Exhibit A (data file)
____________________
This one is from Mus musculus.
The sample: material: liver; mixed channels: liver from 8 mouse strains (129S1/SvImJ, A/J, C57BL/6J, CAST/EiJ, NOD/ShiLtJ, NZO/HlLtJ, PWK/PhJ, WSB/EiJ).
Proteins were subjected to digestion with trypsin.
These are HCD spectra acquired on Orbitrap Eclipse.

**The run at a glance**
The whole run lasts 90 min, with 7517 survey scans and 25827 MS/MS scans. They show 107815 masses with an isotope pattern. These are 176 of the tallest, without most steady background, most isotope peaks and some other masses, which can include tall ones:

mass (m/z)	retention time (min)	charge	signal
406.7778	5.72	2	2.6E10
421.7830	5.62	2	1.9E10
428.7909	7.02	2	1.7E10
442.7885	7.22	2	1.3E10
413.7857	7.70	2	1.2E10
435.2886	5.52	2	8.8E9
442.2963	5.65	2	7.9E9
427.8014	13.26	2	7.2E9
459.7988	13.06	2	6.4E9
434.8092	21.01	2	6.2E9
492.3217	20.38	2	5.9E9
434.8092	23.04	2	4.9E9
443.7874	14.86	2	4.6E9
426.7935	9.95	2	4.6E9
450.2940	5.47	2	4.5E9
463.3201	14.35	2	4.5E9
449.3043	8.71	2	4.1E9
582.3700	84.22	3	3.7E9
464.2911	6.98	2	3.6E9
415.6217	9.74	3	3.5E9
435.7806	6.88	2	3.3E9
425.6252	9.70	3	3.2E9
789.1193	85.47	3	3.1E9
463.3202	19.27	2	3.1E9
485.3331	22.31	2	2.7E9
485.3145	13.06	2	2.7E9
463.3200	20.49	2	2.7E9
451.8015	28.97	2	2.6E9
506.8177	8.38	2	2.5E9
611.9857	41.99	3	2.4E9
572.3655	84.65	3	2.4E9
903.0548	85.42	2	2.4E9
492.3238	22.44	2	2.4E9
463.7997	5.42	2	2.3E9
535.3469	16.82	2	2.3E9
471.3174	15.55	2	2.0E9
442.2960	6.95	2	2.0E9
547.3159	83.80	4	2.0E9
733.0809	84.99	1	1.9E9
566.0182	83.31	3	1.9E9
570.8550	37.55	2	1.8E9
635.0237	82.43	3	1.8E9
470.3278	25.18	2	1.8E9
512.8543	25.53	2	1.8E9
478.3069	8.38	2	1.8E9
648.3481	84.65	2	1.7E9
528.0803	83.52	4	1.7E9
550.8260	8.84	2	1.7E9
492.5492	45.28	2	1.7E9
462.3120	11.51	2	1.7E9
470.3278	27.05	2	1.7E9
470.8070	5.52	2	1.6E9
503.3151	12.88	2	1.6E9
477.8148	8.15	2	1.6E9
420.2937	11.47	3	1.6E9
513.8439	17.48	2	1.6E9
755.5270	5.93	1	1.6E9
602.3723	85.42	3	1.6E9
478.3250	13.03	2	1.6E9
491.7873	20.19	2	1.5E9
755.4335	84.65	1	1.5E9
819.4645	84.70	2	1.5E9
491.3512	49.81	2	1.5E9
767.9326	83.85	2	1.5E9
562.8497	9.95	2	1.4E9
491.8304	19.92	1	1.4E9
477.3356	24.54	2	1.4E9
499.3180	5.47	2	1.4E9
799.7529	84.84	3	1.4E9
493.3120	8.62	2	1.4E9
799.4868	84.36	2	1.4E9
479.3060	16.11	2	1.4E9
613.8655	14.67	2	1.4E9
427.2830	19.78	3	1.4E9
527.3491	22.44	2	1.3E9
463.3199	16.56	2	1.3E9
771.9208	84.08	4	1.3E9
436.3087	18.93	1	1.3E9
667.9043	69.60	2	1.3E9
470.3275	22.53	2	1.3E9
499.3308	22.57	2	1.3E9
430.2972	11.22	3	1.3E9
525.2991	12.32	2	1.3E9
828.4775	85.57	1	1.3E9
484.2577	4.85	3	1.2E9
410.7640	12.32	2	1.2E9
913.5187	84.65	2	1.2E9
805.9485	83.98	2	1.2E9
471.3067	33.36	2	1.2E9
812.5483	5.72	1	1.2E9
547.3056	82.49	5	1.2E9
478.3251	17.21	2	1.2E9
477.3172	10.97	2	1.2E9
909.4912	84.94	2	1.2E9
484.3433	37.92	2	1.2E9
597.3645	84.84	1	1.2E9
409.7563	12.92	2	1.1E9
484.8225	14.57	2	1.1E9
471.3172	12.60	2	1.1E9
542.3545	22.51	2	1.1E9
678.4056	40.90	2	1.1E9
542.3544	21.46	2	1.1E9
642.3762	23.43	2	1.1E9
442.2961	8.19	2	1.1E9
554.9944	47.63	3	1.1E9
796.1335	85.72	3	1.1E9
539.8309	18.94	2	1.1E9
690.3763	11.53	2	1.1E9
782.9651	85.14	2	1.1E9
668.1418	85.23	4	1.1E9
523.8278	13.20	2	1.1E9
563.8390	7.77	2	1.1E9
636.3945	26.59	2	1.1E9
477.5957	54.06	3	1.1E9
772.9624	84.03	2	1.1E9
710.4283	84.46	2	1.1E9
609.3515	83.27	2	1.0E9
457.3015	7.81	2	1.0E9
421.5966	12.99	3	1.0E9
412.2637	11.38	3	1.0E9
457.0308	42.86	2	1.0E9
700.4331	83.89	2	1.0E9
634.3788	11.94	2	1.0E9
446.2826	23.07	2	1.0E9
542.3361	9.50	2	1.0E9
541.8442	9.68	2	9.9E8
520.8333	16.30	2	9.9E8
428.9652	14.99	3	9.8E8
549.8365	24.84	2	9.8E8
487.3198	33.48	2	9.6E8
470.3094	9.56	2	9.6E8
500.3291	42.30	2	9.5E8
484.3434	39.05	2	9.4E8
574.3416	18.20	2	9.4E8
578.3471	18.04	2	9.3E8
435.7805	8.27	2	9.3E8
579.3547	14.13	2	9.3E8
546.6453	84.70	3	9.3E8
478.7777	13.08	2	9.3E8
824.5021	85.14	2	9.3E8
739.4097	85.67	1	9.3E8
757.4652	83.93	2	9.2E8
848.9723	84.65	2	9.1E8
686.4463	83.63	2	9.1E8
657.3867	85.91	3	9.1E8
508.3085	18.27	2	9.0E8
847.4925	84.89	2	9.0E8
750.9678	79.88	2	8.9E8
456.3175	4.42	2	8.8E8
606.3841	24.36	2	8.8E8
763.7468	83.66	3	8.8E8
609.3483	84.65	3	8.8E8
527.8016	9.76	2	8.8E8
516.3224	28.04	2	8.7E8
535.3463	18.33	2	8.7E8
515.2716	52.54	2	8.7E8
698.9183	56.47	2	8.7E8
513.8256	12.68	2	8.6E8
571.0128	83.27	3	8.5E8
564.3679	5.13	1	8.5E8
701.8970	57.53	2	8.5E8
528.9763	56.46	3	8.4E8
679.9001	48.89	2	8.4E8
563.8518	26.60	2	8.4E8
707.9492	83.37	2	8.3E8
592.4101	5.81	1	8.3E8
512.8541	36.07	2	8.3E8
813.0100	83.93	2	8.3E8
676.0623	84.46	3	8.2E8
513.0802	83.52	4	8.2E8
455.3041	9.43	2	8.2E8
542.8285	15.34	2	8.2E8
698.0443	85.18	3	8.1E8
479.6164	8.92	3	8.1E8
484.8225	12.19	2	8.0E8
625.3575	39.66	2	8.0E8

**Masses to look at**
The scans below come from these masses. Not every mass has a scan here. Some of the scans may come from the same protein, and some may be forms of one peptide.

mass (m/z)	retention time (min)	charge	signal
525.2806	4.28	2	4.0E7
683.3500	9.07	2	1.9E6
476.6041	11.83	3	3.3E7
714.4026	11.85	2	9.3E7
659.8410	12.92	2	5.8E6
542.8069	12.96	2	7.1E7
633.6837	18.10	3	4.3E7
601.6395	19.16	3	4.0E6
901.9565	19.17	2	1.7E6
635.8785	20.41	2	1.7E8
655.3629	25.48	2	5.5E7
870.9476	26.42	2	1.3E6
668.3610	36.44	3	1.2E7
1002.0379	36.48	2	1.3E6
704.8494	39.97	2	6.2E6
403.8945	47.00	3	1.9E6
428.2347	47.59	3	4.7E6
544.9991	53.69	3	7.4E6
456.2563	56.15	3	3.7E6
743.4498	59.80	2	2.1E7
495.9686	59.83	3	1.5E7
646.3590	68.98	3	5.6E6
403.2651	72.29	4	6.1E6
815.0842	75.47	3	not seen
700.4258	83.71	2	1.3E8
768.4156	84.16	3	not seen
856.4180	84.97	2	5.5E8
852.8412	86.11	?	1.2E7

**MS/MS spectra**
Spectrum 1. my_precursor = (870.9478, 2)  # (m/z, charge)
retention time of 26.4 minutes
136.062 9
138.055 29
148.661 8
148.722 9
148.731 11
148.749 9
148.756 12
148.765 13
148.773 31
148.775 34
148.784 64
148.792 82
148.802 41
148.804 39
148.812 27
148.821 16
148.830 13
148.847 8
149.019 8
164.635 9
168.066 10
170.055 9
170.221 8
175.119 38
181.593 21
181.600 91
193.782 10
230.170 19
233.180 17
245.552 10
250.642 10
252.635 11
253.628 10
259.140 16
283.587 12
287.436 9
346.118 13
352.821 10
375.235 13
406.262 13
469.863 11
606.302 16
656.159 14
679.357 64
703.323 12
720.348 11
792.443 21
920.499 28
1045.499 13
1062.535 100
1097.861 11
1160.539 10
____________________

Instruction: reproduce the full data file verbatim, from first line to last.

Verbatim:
This one is from Mus musculus.
The sample: material: liver; mixed channels: liver from 8 mouse strains (129S1/SvImJ, A/J, C57BL/6J, CAST/EiJ, NOD/ShiLtJ, NZO/HlLtJ, PWK/PhJ, WSB/EiJ).
Proteins were subjected to digestion with trypsin.
These are HCD spectra acquired on Orbitrap Eclipse.

**The run at a glance**
The whole run lasts 90 min, with 7517 survey scans and 25827 MS/MS scans. They show 107815 masses with an isotope pattern. These are 176 of the tallest, without most steady background, most isotope peaks and some other masses, which can include tall ones:

mass (m/z)	retention time (min)	charge	signal
406.7778	5.72	2	2.6E10
421.7830	5.62	2	1.9E10
428.7909	7.02	2	1.7E10
442.7885	7.22	2	1.3E10
413.7857	7.70	2	1.2E10
435.2886	5.52	2	8.8E9
442.2963	5.65	2	7.9E9
427.8014	13.26	2	7.2E9
459.7988	13.06	2	6.4E9
434.8092	21.01	2	6.2E9
492.3217	20.38	2	5.9E9
434.8092	23.04	2	4.9E9
443.7874	14.86	2	4.6E9
426.7935	9.95	2	4.6E9
450.2940	5.47	2	4.5E9
463.3201	14.35	2	4.5E9
449.3043	8.71	2	4.1E9
582.3700	84.22	3	3.7E9
464.2911	6.98	2	3.6E9
415.6217	9.74	3	3.5E9
435.7806	6.88	2	3.3E9
425.6252	9.70	3	3.2E9
789.1193	85.47	3	3.1E9
463.3202	19.27	2	3.1E9
485.3331	22.31	2	2.7E9
485.3145	13.06	2	2.7E9
463.3200	20.49	2	2.7E9
451.8015	28.97	2	2.6E9
506.8177	8.38	2	2.5E9
611.9857	41.99	3	2.4E9
572.3655	84.65	3	2.4E9
903.0548	85.42	2	2.4E9
492.3238	22.44	2	2.4E9
463.7997	5.42	2	2.3E9
535.3469	16.82	2	2.3E9
471.3174	15.55	2	2.0E9
442.2960	6.95	2	2.0E9
547.3159	83.80	4	2.0E9
733.0809	84.99	1	1.9E9
566.0182	83.31	3	1.9E9
570.8550	37.55	2	1.8E9
635.0237	82.43	3	1.8E9
470.3278	25.18	2	1.8E9
512.8543	25.53	2	1.8E9
478.3069	8.38	2	1.8E9
648.3481	84.65	2	1.7E9
528.0803	83.52	4	1.7E9
550.8260	8.84	2	1.7E9
492.5492	45.28	2	1.7E9
462.3120	11.51	2	1.7E9
470.3278	27.05	2	1.7E9
470.8070	5.52	2	1.6E9
503.3151	12.88	2	1.6E9
477.8148	8.15	2	1.6E9
420.2937	11.47	3	1.6E9
513.8439	17.48	2	1.6E9
755.5270	5.93	1	1.6E9
602.3723	85.42	3	1.6E9
478.3250	13.03	2	1.6E9
491.7873	20.19	2	1.5E9
755.4335	84.65	1	1.5E9
819.4645	84.70	2	1.5E9
491.3512	49.81	2	1.5E9
767.9326	83.85	2	1.5E9
562.8497	9.95	2	1.4E9
491.8304	19.92	1	1.4E9
477.3356	24.54	2	1.4E9
499.3180	5.47	2	1.4E9
799.7529	84.84	3	1.4E9
493.3120	8.62	2	1.4E9
799.4868	84.36	2	1.4E9
479.3060	16.11	2	1.4E9
613.8655	14.67	2	1.4E9
427.2830	19.78	3	1.4E9
527.3491	22.44	2	1.3E9
463.3199	16.56	2	1.3E9
771.9208	84.08	4	1.3E9
436.3087	18.93	1	1.3E9
667.9043	69.60	2	1.3E9
470.3275	22.53	2	1.3E9
499.3308	22.57	2	1.3E9
430.2972	11.22	3	1.3E9
525.2991	12.32	2	1.3E9
828.4775	85.57	1	1.3E9
484.2577	4.85	3	1.2E9
410.7640	12.32	2	1.2E9
913.5187	84.65	2	1.2E9
805.9485	83.98	2	1.2E9
471.3067	33.36	2	1.2E9
812.5483	5.72	1	1.2E9
547.3056	82.49	5	1.2E9
478.3251	17.21	2	1.2E9
477.3172	10.97	2	1.2E9
909.4912	84.94	2	1.2E9
484.3433	37.92	2	1.2E9
597.3645	84.84	1	1.2E9
409.7563	12.92	2	1.1E9
484.8225	14.57	2	1.1E9
471.3172	12.60	2	1.1E9
542.3545	22.51	2	1.1E9
678.4056	40.90	2	1.1E9
542.3544	21.46	2	1.1E9
642.3762	23.43	2	1.1E9
442.2961	8.19	2	1.1E9
554.9944	47.63	3	1.1E9
796.1335	85.72	3	1.1E9
539.8309	18.94	2	1.1E9
690.3763	11.53	2	1.1E9
782.9651	85.14	2	1.1E9
668.1418	85.23	4	1.1E9
523.8278	13.20	2	1.1E9
563.8390	7.77	2	1.1E9
636.3945	26.59	2	1.1E9
477.5957	54.06	3	1.1E9
772.9624	84.03	2	1.1E9
710.4283	84.46	2	1.1E9
609.3515	83.27	2	1.0E9
457.3015	7.81	2	1.0E9
421.5966	12.99	3	1.0E9
412.2637	11.38	3	1.0E9
457.0308	42.86	2	1.0E9
700.4331	83.89	2	1.0E9
634.3788	11.94	2	1.0E9
446.2826	23.07	2	1.0E9
542.3361	9.50	2	1.0E9
541.8442	9.68	2	9.9E8
520.8333	16.30	2	9.9E8
428.9652	14.99	3	9.8E8
549.8365	24.84	2	9.8E8
487.3198	33.48	2	9.6E8
470.3094	9.56	2	9.6E8
500.3291	42.30	2	9.5E8
484.3434	39.05	2	9.4E8
574.3416	18.20	2	9.4E8
578.3471	18.04	2	9.3E8
435.7805	8.27	2	9.3E8
579.3547	14.13	2	9.3E8
546.6453	84.70	3	9.3E8
478.7777	13.08	2	9.3E8
824.5021	85.14	2	9.3E8
739.4097	85.67	1	9.3E8
757.4652	83.93	2	9.2E8
848.9723	84.65	2	9.1E8
686.4463	83.63	2	9.1E8
657.3867	85.91	3	9.1E8
508.3085	18.27	2	9.0E8
847.4925	84.89	2	9.0E8
750.9678	79.88	2	8.9E8
456.3175	4.42	2	8.8E8
606.3841	24.36	2	8.8E8
763.7468	83.66	3	8.8E8
609.3483	84.65	3	8.8E8
527.8016	9.76	2	8.8E8
516.3224	28.04	2	8.7E8
535.3463	18.33	2	8.7E8
515.2716	52.54	2	8.7E8
698.9183	56.47	2	8.7E8
513.8256	12.68	2	8.6E8
571.0128	83.27	3	8.5E8
564.3679	5.13	1	8.5E8
701.8970	57.53	2	8.5E8
528.9763	56.46	3	8.4E8
679.9001	48.89	2	8.4E8
563.8518	26.60	2	8.4E8
707.9492	83.37	2	8.3E8
592.4101	5.81	1	8.3E8
512.8541	36.07	2	8.3E8
813.0100	83.93	2	8.3E8
676.0623	84.46	3	8.2E8
513.0802	83.52	4	8.2E8
455.3041	9.43	2	8.2E8
542.8285	15.34	2	8.2E8
698.0443	85.18	3	8.1E8
479.6164	8.92	3	8.1E8
484.8225	12.19	2	8.0E8
625.3575	39.66	2	8.0E8

**Masses to look at**
The scans below come from these masses. Not every mass has a scan here. Some of the scans may come from the same protein, and some may be forms of one peptide.

mass (m/z)	retention time (min)	charge	signal
525.2806	4.28	2	4.0E7
683.3500	9.07	2	1.9E6
476.6041	11.83	3	3.3E7
714.4026	11.85	2	9.3E7
659.8410	12.92	2	5.8E6
542.8069	12.96	2	7.1E7
633.6837	18.10	3	4.3E7
601.6395	19.16	3	4.0E6
901.9565	19.17	2	1.7E6
635.8785	20.41	2	1.7E8
655.3629	25.48	2	5.5E7
870.9476	26.42	2	1.3E6
668.3610	36.44	3	1.2E7
1002.0379	36.48	2	1.3E6
704.8494	39.97	2	6.2E6
403.8945	47.00	3	1.9E6
428.2347	47.59	3	4.7E6
544.9991	53.69	3	7.4E6
456.2563	56.15	3	3.7E6
743.4498	59.80	2	2.1E7
495.9686	59.83	3	1.5E7
646.3590	68.98	3	5.6E6
403.2651	72.29	4	6.1E6
815.0842	75.47	3	not seen
700.4258	83.71	2	1.3E8
768.4156	84.16	3	not seen
856.4180	84.97	2	5.5E8
852.8412	86.11	?	1.2E7

**MS/MS spectra**
Spectrum 1. my_precursor = (870.9478, 2)  # (m/z, charge)
retention time of 26.4 minutes
136.062 9
138.055 29
148.661 8
148.722 9
148.731 11
148.749 9
148.756 12
148.765 13
148.773 31
148.775 34
148.784 64
148.792 82
148.802 41
148.804 39
148.812 27
148.821 16
148.830 13
148.847 8
149.019 8
164.635 9
168.066 10
170.055 9
170.221 8
175.119 38
181.593 21
181.600 91
193.782 10
230.170 19
233.180 17
245.552 10
250.642 10
252.635 11
253.628 10
259.140 16
283.587 12
287.436 9
346.118 13
352.821 10
375.235 13
406.262 13
469.863 11
606.302 16
656.159 14
679.357 64
703.323 12
720.348 11
792.443 21
920.499 28
1045.499 13
1062.535 100
1097.861 11
1160.539 10